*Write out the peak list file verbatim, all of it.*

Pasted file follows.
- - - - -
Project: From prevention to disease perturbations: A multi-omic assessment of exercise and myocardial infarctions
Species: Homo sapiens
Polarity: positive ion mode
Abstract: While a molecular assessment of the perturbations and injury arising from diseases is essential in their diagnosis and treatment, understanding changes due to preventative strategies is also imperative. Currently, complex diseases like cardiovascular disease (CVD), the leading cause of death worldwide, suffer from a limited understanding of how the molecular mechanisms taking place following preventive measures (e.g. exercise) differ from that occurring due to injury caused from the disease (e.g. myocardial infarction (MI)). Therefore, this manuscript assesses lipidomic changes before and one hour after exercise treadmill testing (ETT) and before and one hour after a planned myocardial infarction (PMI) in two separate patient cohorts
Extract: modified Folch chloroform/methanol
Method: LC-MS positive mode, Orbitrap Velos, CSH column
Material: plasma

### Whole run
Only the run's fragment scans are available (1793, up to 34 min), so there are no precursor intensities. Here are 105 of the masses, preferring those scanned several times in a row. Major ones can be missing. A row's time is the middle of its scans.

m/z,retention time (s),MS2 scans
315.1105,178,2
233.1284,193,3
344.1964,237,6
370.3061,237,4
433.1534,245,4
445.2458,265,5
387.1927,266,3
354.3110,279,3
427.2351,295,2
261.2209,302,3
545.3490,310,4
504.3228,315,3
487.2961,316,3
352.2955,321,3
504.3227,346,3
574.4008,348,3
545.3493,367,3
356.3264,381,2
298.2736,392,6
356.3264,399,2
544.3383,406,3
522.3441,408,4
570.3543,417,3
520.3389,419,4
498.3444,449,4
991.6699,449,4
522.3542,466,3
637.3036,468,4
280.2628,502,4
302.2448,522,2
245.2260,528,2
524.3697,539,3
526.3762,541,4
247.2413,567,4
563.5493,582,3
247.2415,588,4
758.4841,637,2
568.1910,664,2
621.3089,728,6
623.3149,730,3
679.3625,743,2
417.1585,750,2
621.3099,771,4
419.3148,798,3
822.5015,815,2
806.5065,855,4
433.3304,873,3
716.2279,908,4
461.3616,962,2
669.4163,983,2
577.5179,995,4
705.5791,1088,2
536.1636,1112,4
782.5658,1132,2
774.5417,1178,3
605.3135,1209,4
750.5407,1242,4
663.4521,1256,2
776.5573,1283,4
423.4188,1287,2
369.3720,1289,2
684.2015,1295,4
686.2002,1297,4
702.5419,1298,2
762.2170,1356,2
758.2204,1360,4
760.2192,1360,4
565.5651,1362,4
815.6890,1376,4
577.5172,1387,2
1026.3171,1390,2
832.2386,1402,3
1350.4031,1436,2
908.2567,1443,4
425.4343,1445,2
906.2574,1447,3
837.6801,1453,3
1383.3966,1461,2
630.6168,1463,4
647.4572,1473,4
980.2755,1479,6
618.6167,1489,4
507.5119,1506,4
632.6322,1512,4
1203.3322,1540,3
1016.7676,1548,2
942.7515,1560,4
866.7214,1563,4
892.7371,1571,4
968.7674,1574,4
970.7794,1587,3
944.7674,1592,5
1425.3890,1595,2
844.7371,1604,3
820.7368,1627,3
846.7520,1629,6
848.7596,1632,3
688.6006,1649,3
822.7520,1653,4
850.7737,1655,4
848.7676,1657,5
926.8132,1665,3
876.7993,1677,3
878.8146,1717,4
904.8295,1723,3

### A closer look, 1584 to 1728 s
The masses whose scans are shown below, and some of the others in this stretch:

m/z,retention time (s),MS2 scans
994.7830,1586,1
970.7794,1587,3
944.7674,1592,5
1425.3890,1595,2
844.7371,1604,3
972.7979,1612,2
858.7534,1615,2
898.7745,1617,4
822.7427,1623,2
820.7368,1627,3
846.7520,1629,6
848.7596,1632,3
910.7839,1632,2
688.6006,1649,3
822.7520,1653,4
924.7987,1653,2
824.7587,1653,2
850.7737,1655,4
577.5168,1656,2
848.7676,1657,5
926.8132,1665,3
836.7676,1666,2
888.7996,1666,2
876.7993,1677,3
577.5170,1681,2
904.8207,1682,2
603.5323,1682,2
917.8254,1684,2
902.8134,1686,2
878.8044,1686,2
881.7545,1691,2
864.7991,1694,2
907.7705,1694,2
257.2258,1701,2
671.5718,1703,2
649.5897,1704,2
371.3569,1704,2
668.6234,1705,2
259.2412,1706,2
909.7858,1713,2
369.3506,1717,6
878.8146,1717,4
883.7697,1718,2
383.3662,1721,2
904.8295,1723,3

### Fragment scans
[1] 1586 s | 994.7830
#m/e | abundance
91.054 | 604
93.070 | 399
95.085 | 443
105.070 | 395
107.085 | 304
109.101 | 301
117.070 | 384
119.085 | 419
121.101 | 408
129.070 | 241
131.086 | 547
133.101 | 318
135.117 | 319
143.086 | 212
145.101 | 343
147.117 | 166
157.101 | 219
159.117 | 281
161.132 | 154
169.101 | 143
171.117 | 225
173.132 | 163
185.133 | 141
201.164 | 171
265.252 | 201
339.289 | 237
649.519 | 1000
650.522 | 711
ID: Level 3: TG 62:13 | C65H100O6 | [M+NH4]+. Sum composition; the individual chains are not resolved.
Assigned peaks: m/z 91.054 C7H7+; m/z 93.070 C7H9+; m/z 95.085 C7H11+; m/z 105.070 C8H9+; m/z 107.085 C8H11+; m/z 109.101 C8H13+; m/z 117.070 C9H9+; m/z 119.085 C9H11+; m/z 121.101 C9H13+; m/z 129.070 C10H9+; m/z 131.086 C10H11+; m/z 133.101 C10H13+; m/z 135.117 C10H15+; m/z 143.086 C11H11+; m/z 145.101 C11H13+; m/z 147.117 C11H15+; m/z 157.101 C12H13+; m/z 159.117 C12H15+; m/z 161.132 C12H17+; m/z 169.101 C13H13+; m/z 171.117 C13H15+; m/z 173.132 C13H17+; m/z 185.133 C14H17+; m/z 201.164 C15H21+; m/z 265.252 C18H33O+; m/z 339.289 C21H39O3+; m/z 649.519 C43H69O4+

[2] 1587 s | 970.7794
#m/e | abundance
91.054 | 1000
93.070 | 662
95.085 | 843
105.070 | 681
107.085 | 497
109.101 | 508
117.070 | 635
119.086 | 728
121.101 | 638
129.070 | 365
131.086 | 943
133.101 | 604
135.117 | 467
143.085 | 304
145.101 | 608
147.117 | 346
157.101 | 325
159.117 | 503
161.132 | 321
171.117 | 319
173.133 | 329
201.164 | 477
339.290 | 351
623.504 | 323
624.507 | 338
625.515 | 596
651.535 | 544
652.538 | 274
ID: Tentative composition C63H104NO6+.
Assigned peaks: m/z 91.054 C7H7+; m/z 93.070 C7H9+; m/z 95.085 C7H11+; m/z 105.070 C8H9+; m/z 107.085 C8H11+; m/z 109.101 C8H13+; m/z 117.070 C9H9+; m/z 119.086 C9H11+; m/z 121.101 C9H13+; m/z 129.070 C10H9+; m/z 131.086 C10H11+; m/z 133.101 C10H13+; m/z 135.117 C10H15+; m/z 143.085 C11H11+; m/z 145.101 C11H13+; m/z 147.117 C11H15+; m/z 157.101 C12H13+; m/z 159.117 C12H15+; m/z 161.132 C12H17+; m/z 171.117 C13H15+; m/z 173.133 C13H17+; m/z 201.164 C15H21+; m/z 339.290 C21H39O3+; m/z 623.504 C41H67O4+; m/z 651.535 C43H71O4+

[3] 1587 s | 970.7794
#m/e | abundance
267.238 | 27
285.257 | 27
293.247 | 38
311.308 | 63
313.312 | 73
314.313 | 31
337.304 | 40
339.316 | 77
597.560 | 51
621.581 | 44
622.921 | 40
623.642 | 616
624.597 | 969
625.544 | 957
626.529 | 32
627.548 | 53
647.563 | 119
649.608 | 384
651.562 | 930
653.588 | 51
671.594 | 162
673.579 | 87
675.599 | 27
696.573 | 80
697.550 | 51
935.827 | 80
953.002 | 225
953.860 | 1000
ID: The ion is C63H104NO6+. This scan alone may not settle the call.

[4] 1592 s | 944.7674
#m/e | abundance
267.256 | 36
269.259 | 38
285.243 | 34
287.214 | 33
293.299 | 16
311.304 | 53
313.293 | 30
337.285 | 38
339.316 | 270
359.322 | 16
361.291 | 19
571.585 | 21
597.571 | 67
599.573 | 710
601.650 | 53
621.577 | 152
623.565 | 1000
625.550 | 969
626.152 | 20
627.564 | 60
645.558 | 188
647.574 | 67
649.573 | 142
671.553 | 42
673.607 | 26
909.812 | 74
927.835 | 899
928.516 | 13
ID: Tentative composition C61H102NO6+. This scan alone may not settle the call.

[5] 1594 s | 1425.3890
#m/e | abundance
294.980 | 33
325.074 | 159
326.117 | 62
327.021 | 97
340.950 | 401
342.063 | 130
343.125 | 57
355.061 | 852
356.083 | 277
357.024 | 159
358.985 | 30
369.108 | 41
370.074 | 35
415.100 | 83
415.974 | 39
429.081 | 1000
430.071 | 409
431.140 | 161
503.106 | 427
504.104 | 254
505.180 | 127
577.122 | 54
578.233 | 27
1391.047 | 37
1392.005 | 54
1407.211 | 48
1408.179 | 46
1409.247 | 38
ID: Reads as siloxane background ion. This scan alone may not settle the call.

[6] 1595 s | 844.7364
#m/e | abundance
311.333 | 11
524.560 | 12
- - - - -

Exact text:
Project: From prevention to disease perturbations: A multi-omic assessment of exercise and myocardial infarctions
Species: Homo sapiens
Polarity: positive ion mode
Abstract: While a molecular assessment of the perturbations and injury arising from diseases is essential in their diagnosis and treatment, understanding changes due to preventative strategies is also imperative. Currently, complex diseases like cardiovascular disease (CVD), the leading cause of death worldwide, suffer from a limited understanding of how the molecular mechanisms taking place following preventive measures (e.g. exercise) differ from that occurring due to injury caused from the disease (e.g. myocardial infarction (MI)). Therefore, this manuscript assesses lipidomic changes before and one hour after exercise treadmill testing (ETT) and before and one hour after a planned myocardial infarction (PMI) in two separate patient cohorts
Extract: modified Folch chloroform/methanol
Method: LC-MS positive mode, Orbitrap Velos, CSH column
Material: plasma

### Whole run
Only the run's fragment scans are available (1793, up to 34 min), so there are no precursor intensities. Here are 105 of the masses, preferring those scanned several times in a row. Major ones can be missing. A row's time is the middle of its scans.

m/z,retention time (s),MS2 scans
315.1105,178,2
233.1284,193,3
344.1964,237,6
370.3061,237,4
433.1534,245,4
445.2458,265,5
387.1927,266,3
354.3110,279,3
427.2351,295,2
261.2209,302,3
545.3490,310,4
504.3228,315,3
487.2961,316,3
352.2955,321,3
504.3227,346,3
574.4008,348,3
545.3493,367,3
356.3264,381,2
298.2736,392,6
356.3264,399,2
544.3383,406,3
522.3441,408,4
570.3543,417,3
520.3389,419,4
498.3444,449,4
991.6699,449,4
522.3542,466,3
637.3036,468,4
280.2628,502,4
302.2448,522,2
245.2260,528,2
524.3697,539,3
526.3762,541,4
247.2413,567,4
563.5493,582,3
247.2415,588,4
758.4841,637,2
568.1910,664,2
621.3089,728,6
623.3149,730,3
679.3625,743,2
417.1585,750,2
621.3099,771,4
419.3148,798,3
822.5015,815,2
806.5065,855,4
433.3304,873,3
716.2279,908,4
461.3616,962,2
669.4163,983,2
577.5179,995,4
705.5791,1088,2
536.1636,1112,4
782.5658,1132,2
774.5417,1178,3
605.3135,1209,4
750.5407,1242,4
663.4521,1256,2
776.5573,1283,4
423.4188,1287,2
369.3720,1289,2
684.2015,1295,4
686.2002,1297,4
702.5419,1298,2
762.2170,1356,2
758.2204,1360,4
760.2192,1360,4
565.5651,1362,4
815.6890,1376,4
577.5172,1387,2
1026.3171,1390,2
832.2386,1402,3
1350.4031,1436,2
908.2567,1443,4
425.4343,1445,2
906.2574,1447,3
837.6801,1453,3
1383.3966,1461,2
630.6168,1463,4
647.4572,1473,4
980.2755,1479,6
618.6167,1489,4
507.5119,1506,4
632.6322,1512,4
1203.3322,1540,3
1016.7676,1548,2
942.7515,1560,4
866.7214,1563,4
892.7371,1571,4
968.7674,1574,4
970.7794,1587,3
944.7674,1592,5
1425.3890,1595,2
844.7371,1604,3
820.7368,1627,3
846.7520,1629,6
848.7596,1632,3
688.6006,1649,3
822.7520,1653,4
850.7737,1655,4
848.7676,1657,5
926.8132,1665,3
876.7993,1677,3
878.8146,1717,4
904.8295,1723,3

### A closer look, 1584 to 1728 s
The masses whose scans are shown below, and some of the others in this stretch:

m/z,retention time (s),MS2 scans
994.7830,1586,1
970.7794,1587,3
944.7674,1592,5
1425.3890,1595,2
844.7371,1604,3
972.7979,1612,2
858.7534,1615,2
898.7745,1617,4
822.7427,1623,2
820.7368,1627,3
846.7520,1629,6
848.7596,1632,3
910.7839,1632,2
688.6006,1649,3
822.7520,1653,4
924.7987,1653,2
824.7587,1653,2
850.7737,1655,4
577.5168,1656,2
848.7676,1657,5
926.8132,1665,3
836.7676,1666,2
888.7996,1666,2
876.7993,1677,3
577.5170,1681,2
904.8207,1682,2
603.5323,1682,2
917.8254,1684,2
902.8134,1686,2
878.8044,1686,2
881.7545,1691,2
864.7991,1694,2
907.7705,1694,2
257.2258,1701,2
671.5718,1703,2
649.5897,1704,2
371.3569,1704,2
668.6234,1705,2
259.2412,1706,2
909.7858,1713,2
369.3506,1717,6
878.8146,1717,4
883.7697,1718,2
383.3662,1721,2
904.8295,1723,3

### Fragment scans
[1] 1586 s | 994.7830
#m/e | abundance
91.054 | 604
93.070 | 399
95.085 | 443
105.070 | 395
107.085 | 304
109.101 | 301
117.070 | 384
119.085 | 419
121.101 | 408
129.070 | 241
131.086 | 547
133.101 | 318
135.117 | 319
143.086 | 212
145.101 | 343
147.117 | 166
157.101 | 219
159.117 | 281
161.132 | 154
169.101 | 143
171.117 | 225
173.132 | 163
185.133 | 141
201.164 | 171
265.252 | 201
339.289 | 237
649.519 | 1000
650.522 | 711
ID: Level 3: TG 62:13 | C65H100O6 | [M+NH4]+. Sum composition; the individual chains are not resolved.
Assigned peaks: m/z 91.054 C7H7+; m/z 93.070 C7H9+; m/z 95.085 C7H11+; m/z 105.070 C8H9+; m/z 107.085 C8H11+; m/z 109.101 C8H13+; m/z 117.070 C9H9+; m/z 119.085 C9H11+; m/z 121.101 C9H13+; m/z 129.070 C10H9+; m/z 131.086 C10H11+; m/z 133.101 C10H13+; m/z 135.117 C10H15+; m/z 143.086 C11H11+; m/z 145.101 C11H13+; m/z 147.117 C11H15+; m/z 157.101 C12H13+; m/z 159.117 C12H15+; m/z 161.132 C12H17+; m/z 169.101 C13H13+; m/z 171.117 C13H15+; m/z 173.132 C13H17+; m/z 185.133 C14H17+; m/z 201.164 C15H21+; m/z 265.252 C18H33O+; m/z 339.289 C21H39O3+; m/z 649.519 C43H69O4+

[2] 1587 s | 970.7794
#m/e | abundance
91.054 | 1000
93.070 | 662
95.085 | 843
105.070 | 681
107.085 | 497
109.101 | 508
117.070 | 635
119.086 | 728
121.101 | 638
129.070 | 365
131.086 | 943
133.101 | 604
135.117 | 467
143.085 | 304
145.101 | 608
147.117 | 346
157.101 | 325
159.117 | 503
161.132 | 321
171.117 | 319
173.133 | 329
201.164 | 477
339.290 | 351
623.504 | 323
624.507 | 338
625.515 | 596
651.535 | 544
652.538 | 274
ID: Tentative composition C63H104NO6+.
Assigned peaks: m/z 91.054 C7H7+; m/z 93.070 C7H9+; m/z 95.085 C7H11+; m/z 105.070 C8H9+; m/z 107.085 C8H11+; m/z 109.101 C8H13+; m/z 117.070 C9H9+; m/z 119.086 C9H11+; m/z 121.101 C9H13+; m/z 129.070 C10H9+; m/z 131.086 C10H11+; m/z 133.101 C10H13+; m/z 135.117 C10H15+; m/z 143.085 C11H11+; m/z 145.101 C11H13+; m/z 147.117 C11H15+; m/z 157.101 C12H13+; m/z 159.117 C12H15+; m/z 161.132 C12H17+; m/z 171.117 C13H15+; m/z 173.133 C13H17+; m/z 201.164 C15H21+; m/z 339.290 C21H39O3+; m/z 623.504 C41H67O4+; m/z 651.535 C43H71O4+

[3] 1587 s | 970.7794
#m/e | abundance
267.238 | 27
285.257 | 27
293.247 | 38
311.308 | 63
313.312 | 73
314.313 | 31
337.304 | 40
339.316 | 77
597.560 | 51
621.581 | 44
622.921 | 40
623.642 | 616
624.597 | 969
625.544 | 957
626.529 | 32
627.548 | 53
647.563 | 119
649.608 | 384
651.562 | 930
653.588 | 51
671.594 | 162
673.579 | 87
675.599 | 27
696.573 | 80
697.550 | 51
935.827 | 80
953.002 | 225
953.860 | 1000
ID: The ion is C63H104NO6+. This scan alone may not settle the call.

[4] 1592 s | 944.7674
#m/e | abundance
267.256 | 36
269.259 | 38
285.243 | 34
287.214 | 33
293.299 | 16
311.304 | 53
313.293 | 30
337.285 | 38
339.316 | 270
359.322 | 16
361.291 | 19
571.585 | 21
597.571 | 67
599.573 | 710
601.650 | 53
621.577 | 152
623.565 | 1000
625.550 | 969
626.152 | 20
627.564 | 60
645.558 | 188
647.574 | 67
649.573 | 142
671.553 | 42
673.607 | 26
909.812 | 74
927.835 | 899
928.516 | 13
ID: Tentative composition C61H102NO6+. This scan alone may not settle the call.

[5] 1594 s | 1425.3890
#m/e | abundance
294.980 | 33
325.074 | 159
326.117 | 62
327.021 | 97
340.950 | 401
342.063 | 130
343.125 | 57
355.061 | 852
356.083 | 277
357.024 | 159
358.985 | 30
369.108 | 41
370.074 | 35
415.100 | 83
415.974 | 39
429.081 | 1000
430.071 | 409
431.140 | 161
503.106 | 427
504.104 | 254
505.180 | 127
577.122 | 54
578.233 | 27
1391.047 | 37
1392.005 | 54
1407.211 | 48
1408.179 | 46
1409.247 | 38
ID: Reads as siloxane background ion. This scan alone may not settle the call.

[6] 1595 s | 844.7364
#m/e | abundance
311.333 | 11
524.560 | 12